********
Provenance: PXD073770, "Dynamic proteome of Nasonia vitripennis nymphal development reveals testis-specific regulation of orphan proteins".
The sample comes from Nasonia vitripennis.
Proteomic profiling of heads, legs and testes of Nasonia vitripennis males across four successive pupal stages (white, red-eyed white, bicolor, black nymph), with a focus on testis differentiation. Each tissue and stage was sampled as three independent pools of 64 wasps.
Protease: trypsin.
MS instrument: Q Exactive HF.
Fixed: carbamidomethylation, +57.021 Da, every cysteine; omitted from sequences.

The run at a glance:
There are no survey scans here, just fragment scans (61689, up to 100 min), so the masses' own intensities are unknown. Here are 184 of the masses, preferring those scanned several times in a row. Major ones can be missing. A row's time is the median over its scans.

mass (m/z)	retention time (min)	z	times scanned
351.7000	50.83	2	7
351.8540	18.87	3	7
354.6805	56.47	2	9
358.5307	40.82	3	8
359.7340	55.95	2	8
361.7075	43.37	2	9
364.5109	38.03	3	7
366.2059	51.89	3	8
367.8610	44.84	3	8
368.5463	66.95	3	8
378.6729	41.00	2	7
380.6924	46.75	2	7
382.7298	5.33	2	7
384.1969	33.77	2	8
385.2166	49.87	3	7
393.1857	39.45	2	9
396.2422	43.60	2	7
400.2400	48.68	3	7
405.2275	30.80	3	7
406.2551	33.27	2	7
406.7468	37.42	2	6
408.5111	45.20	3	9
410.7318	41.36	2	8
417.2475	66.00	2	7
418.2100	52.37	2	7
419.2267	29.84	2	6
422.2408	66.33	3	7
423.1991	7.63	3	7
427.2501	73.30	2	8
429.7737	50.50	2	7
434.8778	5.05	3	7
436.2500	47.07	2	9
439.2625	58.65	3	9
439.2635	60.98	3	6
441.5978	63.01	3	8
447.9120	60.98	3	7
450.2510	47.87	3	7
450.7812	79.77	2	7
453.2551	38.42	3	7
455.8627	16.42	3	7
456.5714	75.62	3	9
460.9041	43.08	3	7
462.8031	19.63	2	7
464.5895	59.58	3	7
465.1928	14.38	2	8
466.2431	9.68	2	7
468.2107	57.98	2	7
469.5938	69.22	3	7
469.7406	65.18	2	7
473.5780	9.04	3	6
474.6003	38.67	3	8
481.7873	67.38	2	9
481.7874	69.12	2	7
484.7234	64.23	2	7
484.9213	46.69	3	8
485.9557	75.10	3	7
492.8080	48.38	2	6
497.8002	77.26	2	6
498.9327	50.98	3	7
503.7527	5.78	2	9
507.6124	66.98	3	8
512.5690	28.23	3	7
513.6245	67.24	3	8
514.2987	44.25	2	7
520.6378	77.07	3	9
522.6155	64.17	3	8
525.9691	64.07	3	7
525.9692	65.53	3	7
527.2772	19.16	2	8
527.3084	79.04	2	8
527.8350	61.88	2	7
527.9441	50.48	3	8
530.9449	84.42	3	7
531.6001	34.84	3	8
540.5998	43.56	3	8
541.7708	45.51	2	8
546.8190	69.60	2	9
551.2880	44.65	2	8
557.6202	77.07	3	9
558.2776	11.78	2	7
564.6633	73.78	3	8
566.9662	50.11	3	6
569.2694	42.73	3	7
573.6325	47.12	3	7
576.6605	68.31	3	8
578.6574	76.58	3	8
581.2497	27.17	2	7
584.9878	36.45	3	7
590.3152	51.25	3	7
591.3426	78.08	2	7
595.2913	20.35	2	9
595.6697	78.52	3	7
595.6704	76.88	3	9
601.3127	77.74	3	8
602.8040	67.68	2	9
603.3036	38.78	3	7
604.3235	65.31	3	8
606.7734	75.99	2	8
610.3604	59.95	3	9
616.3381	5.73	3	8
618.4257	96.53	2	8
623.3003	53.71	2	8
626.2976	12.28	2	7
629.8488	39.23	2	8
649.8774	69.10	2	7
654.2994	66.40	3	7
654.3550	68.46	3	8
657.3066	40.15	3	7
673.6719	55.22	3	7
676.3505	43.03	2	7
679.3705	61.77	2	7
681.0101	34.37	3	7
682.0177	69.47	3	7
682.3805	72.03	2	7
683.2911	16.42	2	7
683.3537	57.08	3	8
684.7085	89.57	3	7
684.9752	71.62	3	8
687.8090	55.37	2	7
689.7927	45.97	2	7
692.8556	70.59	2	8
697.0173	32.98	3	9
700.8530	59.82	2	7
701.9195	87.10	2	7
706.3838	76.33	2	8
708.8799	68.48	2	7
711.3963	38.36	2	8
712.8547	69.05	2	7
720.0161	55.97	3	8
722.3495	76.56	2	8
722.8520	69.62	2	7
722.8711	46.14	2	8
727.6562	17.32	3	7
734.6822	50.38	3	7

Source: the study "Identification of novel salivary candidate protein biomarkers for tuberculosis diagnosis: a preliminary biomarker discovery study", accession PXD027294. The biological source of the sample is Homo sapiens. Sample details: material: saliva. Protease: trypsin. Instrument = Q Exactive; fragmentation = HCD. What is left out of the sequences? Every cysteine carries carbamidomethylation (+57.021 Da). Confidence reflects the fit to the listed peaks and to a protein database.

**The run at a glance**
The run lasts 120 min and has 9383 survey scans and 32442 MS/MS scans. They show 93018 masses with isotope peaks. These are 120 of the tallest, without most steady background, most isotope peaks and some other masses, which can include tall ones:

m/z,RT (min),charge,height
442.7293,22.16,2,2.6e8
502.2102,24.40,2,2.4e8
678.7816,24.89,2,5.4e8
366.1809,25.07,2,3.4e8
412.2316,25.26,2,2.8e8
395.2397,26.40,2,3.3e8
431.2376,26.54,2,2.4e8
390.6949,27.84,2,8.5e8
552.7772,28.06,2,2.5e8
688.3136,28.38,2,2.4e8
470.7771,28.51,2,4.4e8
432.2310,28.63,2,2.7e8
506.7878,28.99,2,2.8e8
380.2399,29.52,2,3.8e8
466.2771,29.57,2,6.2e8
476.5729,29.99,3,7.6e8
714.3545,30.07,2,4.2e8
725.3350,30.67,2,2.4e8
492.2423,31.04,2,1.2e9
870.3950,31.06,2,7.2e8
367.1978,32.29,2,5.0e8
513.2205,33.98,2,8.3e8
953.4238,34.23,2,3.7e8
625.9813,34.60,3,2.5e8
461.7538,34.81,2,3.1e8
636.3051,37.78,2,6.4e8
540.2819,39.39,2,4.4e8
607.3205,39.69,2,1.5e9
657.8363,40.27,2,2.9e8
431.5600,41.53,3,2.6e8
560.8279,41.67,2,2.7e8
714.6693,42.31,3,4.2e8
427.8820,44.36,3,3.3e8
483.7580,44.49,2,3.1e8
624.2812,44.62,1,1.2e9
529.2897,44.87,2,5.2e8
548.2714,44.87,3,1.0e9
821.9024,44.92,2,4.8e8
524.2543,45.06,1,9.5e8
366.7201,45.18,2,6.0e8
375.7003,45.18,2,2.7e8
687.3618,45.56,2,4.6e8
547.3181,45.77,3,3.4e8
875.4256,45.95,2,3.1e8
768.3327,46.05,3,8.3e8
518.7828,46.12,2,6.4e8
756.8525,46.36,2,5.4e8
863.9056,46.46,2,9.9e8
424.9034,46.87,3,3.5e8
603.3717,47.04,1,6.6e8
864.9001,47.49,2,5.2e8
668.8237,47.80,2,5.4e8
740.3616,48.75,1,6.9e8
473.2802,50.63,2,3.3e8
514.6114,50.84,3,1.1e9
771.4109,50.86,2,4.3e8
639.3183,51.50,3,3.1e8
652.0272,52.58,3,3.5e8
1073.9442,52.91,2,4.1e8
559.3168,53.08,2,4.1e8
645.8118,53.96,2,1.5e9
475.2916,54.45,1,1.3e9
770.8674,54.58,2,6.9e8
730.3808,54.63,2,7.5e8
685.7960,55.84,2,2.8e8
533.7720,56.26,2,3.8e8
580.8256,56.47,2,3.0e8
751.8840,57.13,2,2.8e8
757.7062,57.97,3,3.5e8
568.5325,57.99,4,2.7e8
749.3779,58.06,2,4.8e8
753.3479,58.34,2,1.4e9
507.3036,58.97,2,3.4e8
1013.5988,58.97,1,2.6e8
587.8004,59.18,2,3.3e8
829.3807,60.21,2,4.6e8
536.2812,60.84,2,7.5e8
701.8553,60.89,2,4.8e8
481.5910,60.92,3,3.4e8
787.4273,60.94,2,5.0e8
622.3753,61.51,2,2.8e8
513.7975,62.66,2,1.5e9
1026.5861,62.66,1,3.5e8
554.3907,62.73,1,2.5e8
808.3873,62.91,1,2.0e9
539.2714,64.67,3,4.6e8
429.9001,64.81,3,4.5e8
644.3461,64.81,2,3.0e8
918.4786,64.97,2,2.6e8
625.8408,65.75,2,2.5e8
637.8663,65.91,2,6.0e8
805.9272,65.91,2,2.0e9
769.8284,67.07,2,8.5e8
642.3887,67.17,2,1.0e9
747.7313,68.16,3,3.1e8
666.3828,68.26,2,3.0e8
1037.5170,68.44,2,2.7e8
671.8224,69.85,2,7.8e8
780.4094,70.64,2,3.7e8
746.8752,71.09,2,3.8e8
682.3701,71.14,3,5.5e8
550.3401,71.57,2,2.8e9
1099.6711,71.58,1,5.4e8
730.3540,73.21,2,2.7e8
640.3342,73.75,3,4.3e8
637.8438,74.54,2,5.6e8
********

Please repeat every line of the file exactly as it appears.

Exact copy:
Provenance: PXD073770, "Dynamic proteome of Nasonia vitripennis nymphal development reveals testis-specific regulation of orphan proteins".
The sample comes from Nasonia vitripennis.
Proteomic profiling of heads, legs and testes of Nasonia vitripennis males across four successive pupal stages (white, red-eyed white, bicolor, black nymph), with a focus on testis differentiation. Each tissue and stage was sampled as three independent pools of 64 wasps.
Protease: trypsin.
MS instrument: Q Exactive HF.
Fixed: carbamidomethylation, +57.021 Da, every cysteine; omitted from sequences.

The run at a glance:
There are no survey scans here, just fragment scans (61689, up to 100 min), so the masses' own intensities are unknown. Here are 184 of the masses, preferring those scanned several times in a row. Major ones can be missing. A row's time is the median over its scans.

mass (m/z)	retention time (min)	z	times scanned
351.7000	50.83	2	7
351.8540	18.87	3	7
354.6805	56.47	2	9
358.5307	40.82	3	8
359.7340	55.95	2	8
361.7075	43.37	2	9
364.5109	38.03	3	7
366.2059	51.89	3	8
367.8610	44.84	3	8
368.5463	66.95	3	8
378.6729	41.00	2	7
380.6924	46.75	2	7
382.7298	5.33	2	7
384.1969	33.77	2	8
385.2166	49.87	3	7
393.1857	39.45	2	9
396.2422	43.60	2	7
400.2400	48.68	3	7
405.2275	30.80	3	7
406.2551	33.27	2	7
406.7468	37.42	2	6
408.5111	45.20	3	9
410.7318	41.36	2	8
417.2475	66.00	2	7
418.2100	52.37	2	7
419.2267	29.84	2	6
422.2408	66.33	3	7
423.1991	7.63	3	7
427.2501	73.30	2	8
429.7737	50.50	2	7
434.8778	5.05	3	7
436.2500	47.07	2	9
439.2625	58.65	3	9
439.2635	60.98	3	6
441.5978	63.01	3	8
447.9120	60.98	3	7
450.2510	47.87	3	7
450.7812	79.77	2	7
453.2551	38.42	3	7
455.8627	16.42	3	7
456.5714	75.62	3	9
460.9041	43.08	3	7
462.8031	19.63	2	7
464.5895	59.58	3	7
465.1928	14.38	2	8
466.2431	9.68	2	7
468.2107	57.98	2	7
469.5938	69.22	3	7
469.7406	65.18	2	7
473.5780	9.04	3	6
474.6003	38.67	3	8
481.7873	67.38	2	9
481.7874	69.12	2	7
484.7234	64.23	2	7
484.9213	46.69	3	8
485.9557	75.10	3	7
492.8080	48.38	2	6
497.8002	77.26	2	6
498.9327	50.98	3	7
503.7527	5.78	2	9
507.6124	66.98	3	8
512.5690	28.23	3	7
513.6245	67.24	3	8
514.2987	44.25	2	7
520.6378	77.07	3	9
522.6155	64.17	3	8
525.9691	64.07	3	7
525.9692	65.53	3	7
527.2772	19.16	2	8
527.3084	79.04	2	8
527.8350	61.88	2	7
527.9441	50.48	3	8
530.9449	84.42	3	7
531.6001	34.84	3	8
540.5998	43.56	3	8
541.7708	45.51	2	8
546.8190	69.60	2	9
551.2880	44.65	2	8
557.6202	77.07	3	9
558.2776	11.78	2	7
564.6633	73.78	3	8
566.9662	50.11	3	6
569.2694	42.73	3	7
573.6325	47.12	3	7
576.6605	68.31	3	8
578.6574	76.58	3	8
581.2497	27.17	2	7
584.9878	36.45	3	7
590.3152	51.25	3	7
591.3426	78.08	2	7
595.2913	20.35	2	9
595.6697	78.52	3	7
595.6704	76.88	3	9
601.3127	77.74	3	8
602.8040	67.68	2	9
603.3036	38.78	3	7
604.3235	65.31	3	8
606.7734	75.99	2	8
610.3604	59.95	3	9
616.3381	5.73	3	8
618.4257	96.53	2	8
623.3003	53.71	2	8
626.2976	12.28	2	7
629.8488	39.23	2	8
649.8774	69.10	2	7
654.2994	66.40	3	7
654.3550	68.46	3	8
657.3066	40.15	3	7
673.6719	55.22	3	7
676.3505	43.03	2	7
679.3705	61.77	2	7
681.0101	34.37	3	7
682.0177	69.47	3	7
682.3805	72.03	2	7
683.2911	16.42	2	7
683.3537	57.08	3	8
684.7085	89.57	3	7
684.9752	71.62	3	8
687.8090	55.37	2	7
689.7927	45.97	2	7
692.8556	70.59	2	8
697.0173	32.98	3	9
700.8530	59.82	2	7
701.9195	87.10	2	7
706.3838	76.33	2	8
708.8799	68.48	2	7
711.3963	38.36	2	8
712.8547	69.05	2	7
720.0161	55.97	3	8
722.3495	76.56	2	8
722.8520	69.62	2	7
722.8711	46.14	2	8
727.6562	17.32	3	7
734.6822	50.38	3	7

Source: the study "Identification of novel salivary candidate protein biomarkers for tuberculosis diagnosis: a preliminary biomarker discovery study", accession PXD027294. The biological source of the sample is Homo sapiens. Sample details: material: saliva. Protease: trypsin. Instrument = Q Exactive; fragmentation = HCD. What is left out of the sequences? Every cysteine carries carbamidomethylation (+57.021 Da). Confidence reflects the fit to the listed peaks and to a protein database.

**The run at a glance**
The run lasts 120 min and has 9383 survey scans and 32442 MS/MS scans. They show 93018 masses with isotope peaks. These are 120 of the tallest, without most steady background, most isotope peaks and some other masses, which can include tall ones:

m/z,RT (min),charge,height
442.7293,22.16,2,2.6e8
502.2102,24.40,2,2.4e8
678.7816,24.89,2,5.4e8
366.1809,25.07,2,3.4e8
412.2316,25.26,2,2.8e8
395.2397,26.40,2,3.3e8
431.2376,26.54,2,2.4e8
390.6949,27.84,2,8.5e8
552.7772,28.06,2,2.5e8
688.3136,28.38,2,2.4e8
470.7771,28.51,2,4.4e8
432.2310,28.63,2,2.7e8
506.7878,28.99,2,2.8e8
380.2399,29.52,2,3.8e8
466.2771,29.57,2,6.2e8
476.5729,29.99,3,7.6e8
714.3545,30.07,2,4.2e8
725.3350,30.67,2,2.4e8
492.2423,31.04,2,1.2e9
870.3950,31.06,2,7.2e8
367.1978,32.29,2,5.0e8
513.2205,33.98,2,8.3e8
953.4238,34.23,2,3.7e8
625.9813,34.60,3,2.5e8
461.7538,34.81,2,3.1e8
636.3051,37.78,2,6.4e8
540.2819,39.39,2,4.4e8
607.3205,39.69,2,1.5e9
657.8363,40.27,2,2.9e8
431.5600,41.53,3,2.6e8
560.8279,41.67,2,2.7e8
714.6693,42.31,3,4.2e8
427.8820,44.36,3,3.3e8
483.7580,44.49,2,3.1e8
624.2812,44.62,1,1.2e9
529.2897,44.87,2,5.2e8
548.2714,44.87,3,1.0e9
821.9024,44.92,2,4.8e8
524.2543,45.06,1,9.5e8
366.7201,45.18,2,6.0e8
375.7003,45.18,2,2.7e8
687.3618,45.56,2,4.6e8
547.3181,45.77,3,3.4e8
875.4256,45.95,2,3.1e8
768.3327,46.05,3,8.3e8
518.7828,46.12,2,6.4e8
756.8525,46.36,2,5.4e8
863.9056,46.46,2,9.9e8
424.9034,46.87,3,3.5e8
603.3717,47.04,1,6.6e8
864.9001,47.49,2,5.2e8
668.8237,47.80,2,5.4e8
740.3616,48.75,1,6.9e8
473.2802,50.63,2,3.3e8
514.6114,50.84,3,1.1e9
771.4109,50.86,2,4.3e8
639.3183,51.50,3,3.1e8
652.0272,52.58,3,3.5e8
1073.9442,52.91,2,4.1e8
559.3168,53.08,2,4.1e8
645.8118,53.96,2,1.5e9
475.2916,54.45,1,1.3e9
770.8674,54.58,2,6.9e8
730.3808,54.63,2,7.5e8
685.7960,55.84,2,2.8e8
533.7720,56.26,2,3.8e8
580.8256,56.47,2,3.0e8
751.8840,57.13,2,2.8e8
757.7062,57.97,3,3.5e8
568.5325,57.99,4,2.7e8
749.3779,58.06,2,4.8e8
753.3479,58.34,2,1.4e9
507.3036,58.97,2,3.4e8
1013.5988,58.97,1,2.6e8
587.8004,59.18,2,3.3e8
829.3807,60.21,2,4.6e8
536.2812,60.84,2,7.5e8
701.8553,60.89,2,4.8e8
481.5910,60.92,3,3.4e8
787.4273,60.94,2,5.0e8
622.3753,61.51,2,2.8e8
513.7975,62.66,2,1.5e9
1026.5861,62.66,1,3.5e8
554.3907,62.73,1,2.5e8
808.3873,62.91,1,2.0e9
539.2714,64.67,3,4.6e8
429.9001,64.81,3,4.5e8
644.3461,64.81,2,3.0e8
918.4786,64.97,2,2.6e8
625.8408,65.75,2,2.5e8
637.8663,65.91,2,6.0e8
805.9272,65.91,2,2.0e9
769.8284,67.07,2,8.5e8
642.3887,67.17,2,1.0e9
747.7313,68.16,3,3.1e8
666.3828,68.26,2,3.0e8
1037.5170,68.44,2,2.7e8
671.8224,69.85,2,7.8e8
780.4094,70.64,2,3.7e8
746.8752,71.09,2,3.8e8
682.3701,71.14,3,5.5e8
550.3401,71.57,2,2.8e9
1099.6711,71.58,1,5.4e8
730.3540,73.21,2,2.7e8
640.3342,73.75,3,4.3e8
637.8438,74.54,2,5.6e8